Vic: It's that way in a lot of places. I cover games all over the league, which I think qualifies my opinion on these matters. In many cases, fans perceive themselves as players. A lot of fans are having difficulty making the distinction between what a player does and what a fan does. Loud doesn't mean unruly. Enthusiastic doesn't mean out of control. I'm saying go to the game with great enthusiasm and yell your head off, but know where the line is and don't cross it. I don't care what your level of passion is, you have no right to abuse anyone. If you wanna be a tough guy, put on the pads.
Chris from Jacksonville Beach, FL:
If teams have perfected the silent count, then what is the big deal about letting fans feel as though they are actually a part of the game?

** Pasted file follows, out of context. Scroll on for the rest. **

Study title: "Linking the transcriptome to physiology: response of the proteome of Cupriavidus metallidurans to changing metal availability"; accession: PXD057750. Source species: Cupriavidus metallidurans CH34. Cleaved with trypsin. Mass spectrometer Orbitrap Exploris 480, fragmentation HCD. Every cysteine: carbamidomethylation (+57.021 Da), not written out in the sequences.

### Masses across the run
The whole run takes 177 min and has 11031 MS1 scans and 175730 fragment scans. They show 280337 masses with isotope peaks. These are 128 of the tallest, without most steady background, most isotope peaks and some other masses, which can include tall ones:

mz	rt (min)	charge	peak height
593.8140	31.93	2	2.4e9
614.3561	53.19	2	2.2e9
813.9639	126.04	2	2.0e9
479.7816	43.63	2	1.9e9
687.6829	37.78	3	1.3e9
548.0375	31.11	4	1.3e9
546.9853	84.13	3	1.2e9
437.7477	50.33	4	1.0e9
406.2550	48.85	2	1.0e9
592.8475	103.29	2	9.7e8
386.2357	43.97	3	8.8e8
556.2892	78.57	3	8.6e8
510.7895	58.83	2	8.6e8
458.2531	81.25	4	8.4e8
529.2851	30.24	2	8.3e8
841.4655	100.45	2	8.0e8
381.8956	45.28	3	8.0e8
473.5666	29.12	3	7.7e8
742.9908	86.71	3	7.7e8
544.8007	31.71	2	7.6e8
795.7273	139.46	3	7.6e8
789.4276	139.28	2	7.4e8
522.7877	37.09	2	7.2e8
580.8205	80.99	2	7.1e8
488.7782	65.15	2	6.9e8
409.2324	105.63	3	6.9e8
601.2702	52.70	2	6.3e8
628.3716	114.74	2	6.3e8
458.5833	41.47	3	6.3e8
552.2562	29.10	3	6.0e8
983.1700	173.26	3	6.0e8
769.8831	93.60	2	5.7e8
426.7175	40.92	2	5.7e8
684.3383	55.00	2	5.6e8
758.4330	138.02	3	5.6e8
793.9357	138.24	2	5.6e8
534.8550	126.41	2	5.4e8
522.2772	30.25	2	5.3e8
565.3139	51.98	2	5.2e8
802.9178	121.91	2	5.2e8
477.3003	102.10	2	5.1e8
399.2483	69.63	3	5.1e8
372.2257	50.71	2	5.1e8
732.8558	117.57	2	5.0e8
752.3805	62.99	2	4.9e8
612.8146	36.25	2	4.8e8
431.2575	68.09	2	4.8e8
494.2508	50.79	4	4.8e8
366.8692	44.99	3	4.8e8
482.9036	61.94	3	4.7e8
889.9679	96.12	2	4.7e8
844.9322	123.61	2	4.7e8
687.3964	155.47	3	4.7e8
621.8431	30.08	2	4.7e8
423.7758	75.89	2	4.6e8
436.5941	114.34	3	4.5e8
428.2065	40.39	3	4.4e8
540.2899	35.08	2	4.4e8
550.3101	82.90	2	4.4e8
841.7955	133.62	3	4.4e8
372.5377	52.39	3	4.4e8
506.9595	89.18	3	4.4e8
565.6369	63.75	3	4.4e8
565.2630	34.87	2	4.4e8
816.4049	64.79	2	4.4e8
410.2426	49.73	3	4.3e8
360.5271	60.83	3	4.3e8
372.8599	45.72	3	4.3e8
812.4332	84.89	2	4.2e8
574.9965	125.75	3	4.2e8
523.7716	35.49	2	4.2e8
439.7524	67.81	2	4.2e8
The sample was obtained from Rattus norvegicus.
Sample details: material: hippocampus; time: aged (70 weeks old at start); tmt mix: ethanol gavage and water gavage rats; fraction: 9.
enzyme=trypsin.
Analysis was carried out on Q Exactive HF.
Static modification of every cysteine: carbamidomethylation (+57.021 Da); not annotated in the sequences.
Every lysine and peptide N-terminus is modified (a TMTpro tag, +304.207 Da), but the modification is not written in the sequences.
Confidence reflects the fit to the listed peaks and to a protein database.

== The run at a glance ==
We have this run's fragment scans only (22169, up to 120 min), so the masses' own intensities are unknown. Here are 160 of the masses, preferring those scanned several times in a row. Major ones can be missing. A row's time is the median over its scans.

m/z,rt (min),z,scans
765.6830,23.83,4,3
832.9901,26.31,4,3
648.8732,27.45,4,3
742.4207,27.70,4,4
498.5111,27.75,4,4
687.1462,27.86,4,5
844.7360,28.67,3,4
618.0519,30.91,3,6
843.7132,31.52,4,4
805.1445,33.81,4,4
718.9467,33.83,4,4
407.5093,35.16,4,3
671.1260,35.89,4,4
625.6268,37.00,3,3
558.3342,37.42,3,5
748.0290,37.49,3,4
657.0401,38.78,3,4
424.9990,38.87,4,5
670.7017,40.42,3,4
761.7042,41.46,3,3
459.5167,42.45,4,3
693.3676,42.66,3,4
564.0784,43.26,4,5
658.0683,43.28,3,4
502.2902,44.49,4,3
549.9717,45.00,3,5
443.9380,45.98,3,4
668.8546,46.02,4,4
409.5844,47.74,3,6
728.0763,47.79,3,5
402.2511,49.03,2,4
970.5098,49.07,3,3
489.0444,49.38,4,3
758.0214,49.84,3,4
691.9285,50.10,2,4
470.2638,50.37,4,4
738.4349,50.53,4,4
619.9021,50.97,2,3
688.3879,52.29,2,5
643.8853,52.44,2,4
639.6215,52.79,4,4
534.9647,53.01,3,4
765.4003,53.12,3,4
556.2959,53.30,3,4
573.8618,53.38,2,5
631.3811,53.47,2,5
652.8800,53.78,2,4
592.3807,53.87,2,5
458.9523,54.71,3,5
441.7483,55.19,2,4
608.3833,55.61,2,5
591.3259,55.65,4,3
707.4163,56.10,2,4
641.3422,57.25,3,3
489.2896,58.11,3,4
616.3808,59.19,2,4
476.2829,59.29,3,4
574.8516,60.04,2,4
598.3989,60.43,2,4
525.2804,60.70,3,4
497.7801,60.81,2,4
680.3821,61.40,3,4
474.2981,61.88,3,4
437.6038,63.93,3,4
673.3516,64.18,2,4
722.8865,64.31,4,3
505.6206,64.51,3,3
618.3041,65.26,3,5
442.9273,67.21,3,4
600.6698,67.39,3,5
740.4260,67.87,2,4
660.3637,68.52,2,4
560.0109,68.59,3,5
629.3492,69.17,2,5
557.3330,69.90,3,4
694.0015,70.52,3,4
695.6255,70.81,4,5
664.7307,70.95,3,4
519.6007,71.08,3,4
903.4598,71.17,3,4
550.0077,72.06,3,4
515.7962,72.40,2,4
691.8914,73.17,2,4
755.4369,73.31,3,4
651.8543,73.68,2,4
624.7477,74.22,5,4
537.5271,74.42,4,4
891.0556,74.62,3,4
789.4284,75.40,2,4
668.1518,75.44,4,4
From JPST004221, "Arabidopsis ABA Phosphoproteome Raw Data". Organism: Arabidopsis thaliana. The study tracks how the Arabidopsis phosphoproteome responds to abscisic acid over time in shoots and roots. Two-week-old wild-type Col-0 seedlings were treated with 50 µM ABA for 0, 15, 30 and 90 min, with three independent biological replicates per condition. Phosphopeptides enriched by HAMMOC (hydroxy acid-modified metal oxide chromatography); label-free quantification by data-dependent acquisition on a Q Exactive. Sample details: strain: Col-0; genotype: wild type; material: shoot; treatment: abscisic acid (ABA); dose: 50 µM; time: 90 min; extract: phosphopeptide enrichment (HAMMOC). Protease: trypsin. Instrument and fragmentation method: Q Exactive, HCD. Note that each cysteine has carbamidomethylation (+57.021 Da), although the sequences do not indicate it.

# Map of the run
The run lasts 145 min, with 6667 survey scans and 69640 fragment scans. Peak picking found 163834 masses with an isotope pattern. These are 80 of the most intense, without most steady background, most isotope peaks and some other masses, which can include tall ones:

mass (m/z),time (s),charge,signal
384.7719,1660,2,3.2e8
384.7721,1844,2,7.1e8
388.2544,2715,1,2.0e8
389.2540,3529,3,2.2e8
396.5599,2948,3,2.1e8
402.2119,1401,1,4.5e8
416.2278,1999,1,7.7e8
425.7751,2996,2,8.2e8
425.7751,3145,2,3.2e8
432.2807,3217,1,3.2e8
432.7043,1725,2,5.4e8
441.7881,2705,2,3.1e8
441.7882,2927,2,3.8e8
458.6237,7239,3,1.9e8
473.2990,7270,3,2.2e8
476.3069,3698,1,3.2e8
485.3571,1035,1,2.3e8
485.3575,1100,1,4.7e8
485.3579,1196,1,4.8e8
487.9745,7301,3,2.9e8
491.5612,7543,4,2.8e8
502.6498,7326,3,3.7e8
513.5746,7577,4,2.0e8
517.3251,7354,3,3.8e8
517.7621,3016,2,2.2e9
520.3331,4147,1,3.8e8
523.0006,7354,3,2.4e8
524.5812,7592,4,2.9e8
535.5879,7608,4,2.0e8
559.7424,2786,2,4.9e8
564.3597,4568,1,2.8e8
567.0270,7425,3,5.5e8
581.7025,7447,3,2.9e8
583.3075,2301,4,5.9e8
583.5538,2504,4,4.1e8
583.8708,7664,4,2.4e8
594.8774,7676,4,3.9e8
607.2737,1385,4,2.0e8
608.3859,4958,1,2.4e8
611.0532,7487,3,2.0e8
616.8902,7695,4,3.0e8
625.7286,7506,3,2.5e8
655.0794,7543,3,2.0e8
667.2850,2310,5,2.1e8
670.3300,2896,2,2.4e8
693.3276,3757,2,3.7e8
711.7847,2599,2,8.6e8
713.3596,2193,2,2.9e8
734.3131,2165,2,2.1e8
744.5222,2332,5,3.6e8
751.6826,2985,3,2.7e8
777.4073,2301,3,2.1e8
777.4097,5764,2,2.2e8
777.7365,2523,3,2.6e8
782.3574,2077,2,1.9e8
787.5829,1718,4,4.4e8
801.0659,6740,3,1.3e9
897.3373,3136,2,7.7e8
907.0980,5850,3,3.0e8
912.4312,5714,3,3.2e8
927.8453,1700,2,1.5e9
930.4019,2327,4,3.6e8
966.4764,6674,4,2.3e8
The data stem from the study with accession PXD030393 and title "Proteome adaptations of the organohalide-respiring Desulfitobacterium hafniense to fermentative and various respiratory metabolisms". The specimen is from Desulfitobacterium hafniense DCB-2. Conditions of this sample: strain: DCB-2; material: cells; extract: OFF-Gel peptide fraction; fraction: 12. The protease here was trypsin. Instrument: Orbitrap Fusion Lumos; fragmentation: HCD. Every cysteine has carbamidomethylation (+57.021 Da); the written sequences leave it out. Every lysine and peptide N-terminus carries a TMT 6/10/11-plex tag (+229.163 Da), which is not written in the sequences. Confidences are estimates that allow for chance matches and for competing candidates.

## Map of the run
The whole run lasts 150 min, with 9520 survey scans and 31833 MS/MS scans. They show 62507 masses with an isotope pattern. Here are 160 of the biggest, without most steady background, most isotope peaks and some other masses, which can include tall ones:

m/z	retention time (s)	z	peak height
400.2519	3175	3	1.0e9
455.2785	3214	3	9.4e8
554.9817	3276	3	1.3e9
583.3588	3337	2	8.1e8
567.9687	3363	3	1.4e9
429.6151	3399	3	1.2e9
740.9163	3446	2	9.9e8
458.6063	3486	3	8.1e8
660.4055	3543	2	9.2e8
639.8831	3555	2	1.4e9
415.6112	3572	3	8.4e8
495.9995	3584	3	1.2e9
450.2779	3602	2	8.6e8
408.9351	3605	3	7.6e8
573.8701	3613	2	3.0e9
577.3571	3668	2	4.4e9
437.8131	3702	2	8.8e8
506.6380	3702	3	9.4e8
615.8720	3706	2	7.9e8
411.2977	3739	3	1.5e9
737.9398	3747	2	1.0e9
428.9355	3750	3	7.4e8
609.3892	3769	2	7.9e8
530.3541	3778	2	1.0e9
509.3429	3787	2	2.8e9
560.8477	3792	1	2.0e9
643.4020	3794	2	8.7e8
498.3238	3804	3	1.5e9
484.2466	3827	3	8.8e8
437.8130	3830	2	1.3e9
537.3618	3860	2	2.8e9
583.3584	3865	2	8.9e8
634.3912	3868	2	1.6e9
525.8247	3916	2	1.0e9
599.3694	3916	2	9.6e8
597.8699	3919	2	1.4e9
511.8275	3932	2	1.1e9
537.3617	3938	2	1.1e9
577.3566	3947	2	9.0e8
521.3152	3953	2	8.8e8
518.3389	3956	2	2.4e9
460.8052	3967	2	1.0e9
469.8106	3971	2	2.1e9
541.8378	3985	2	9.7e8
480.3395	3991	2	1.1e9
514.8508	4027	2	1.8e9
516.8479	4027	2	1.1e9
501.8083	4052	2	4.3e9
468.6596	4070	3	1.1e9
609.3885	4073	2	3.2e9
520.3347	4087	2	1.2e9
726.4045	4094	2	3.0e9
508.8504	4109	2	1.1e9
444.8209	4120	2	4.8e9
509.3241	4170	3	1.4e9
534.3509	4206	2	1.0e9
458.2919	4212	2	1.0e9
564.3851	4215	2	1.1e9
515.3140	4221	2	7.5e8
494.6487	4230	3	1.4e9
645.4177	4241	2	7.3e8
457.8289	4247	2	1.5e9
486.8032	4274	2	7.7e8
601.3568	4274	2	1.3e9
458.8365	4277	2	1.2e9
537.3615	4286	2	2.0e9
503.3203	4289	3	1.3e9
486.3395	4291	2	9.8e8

Vic: It's no big deal. I was asked my opinion and I gave it. Does my opinion threaten you?
Ben from Jacksonville Beach, FL:
Mob rule mentality or not, and I know Jacksonville is toward the bottom of ticket prices, for the same price of a single-game ticket you could sit at home with some satellite package and yell as much as you want in the comfort of your own home, saving on gas, food, beer, etc.
Vic: If you do that, your neighbor may call the nut house. You know, this has become, without a doubt, the most eye-opening give and take I have ever experienced in "Ask Vic." I had no idea the average American was so desperate for excitement. I had no idea he possessed such penned-up emotion. I'm going to end on this note because this is starting to make me feel uncomfortable. Any more e-mails on this subject will not be used. You win. Do whatever you want. I was asked my opinion on dealing with crowd noise and I gave it. I said I liked the old way of doing it. That's all.
Charles from Jacksonville:
How can you be a team player and celebrate a personal triumph when your team is losing? I liked Maurice Jones-Drew's comment about rushing yards meaning nothing when you lose.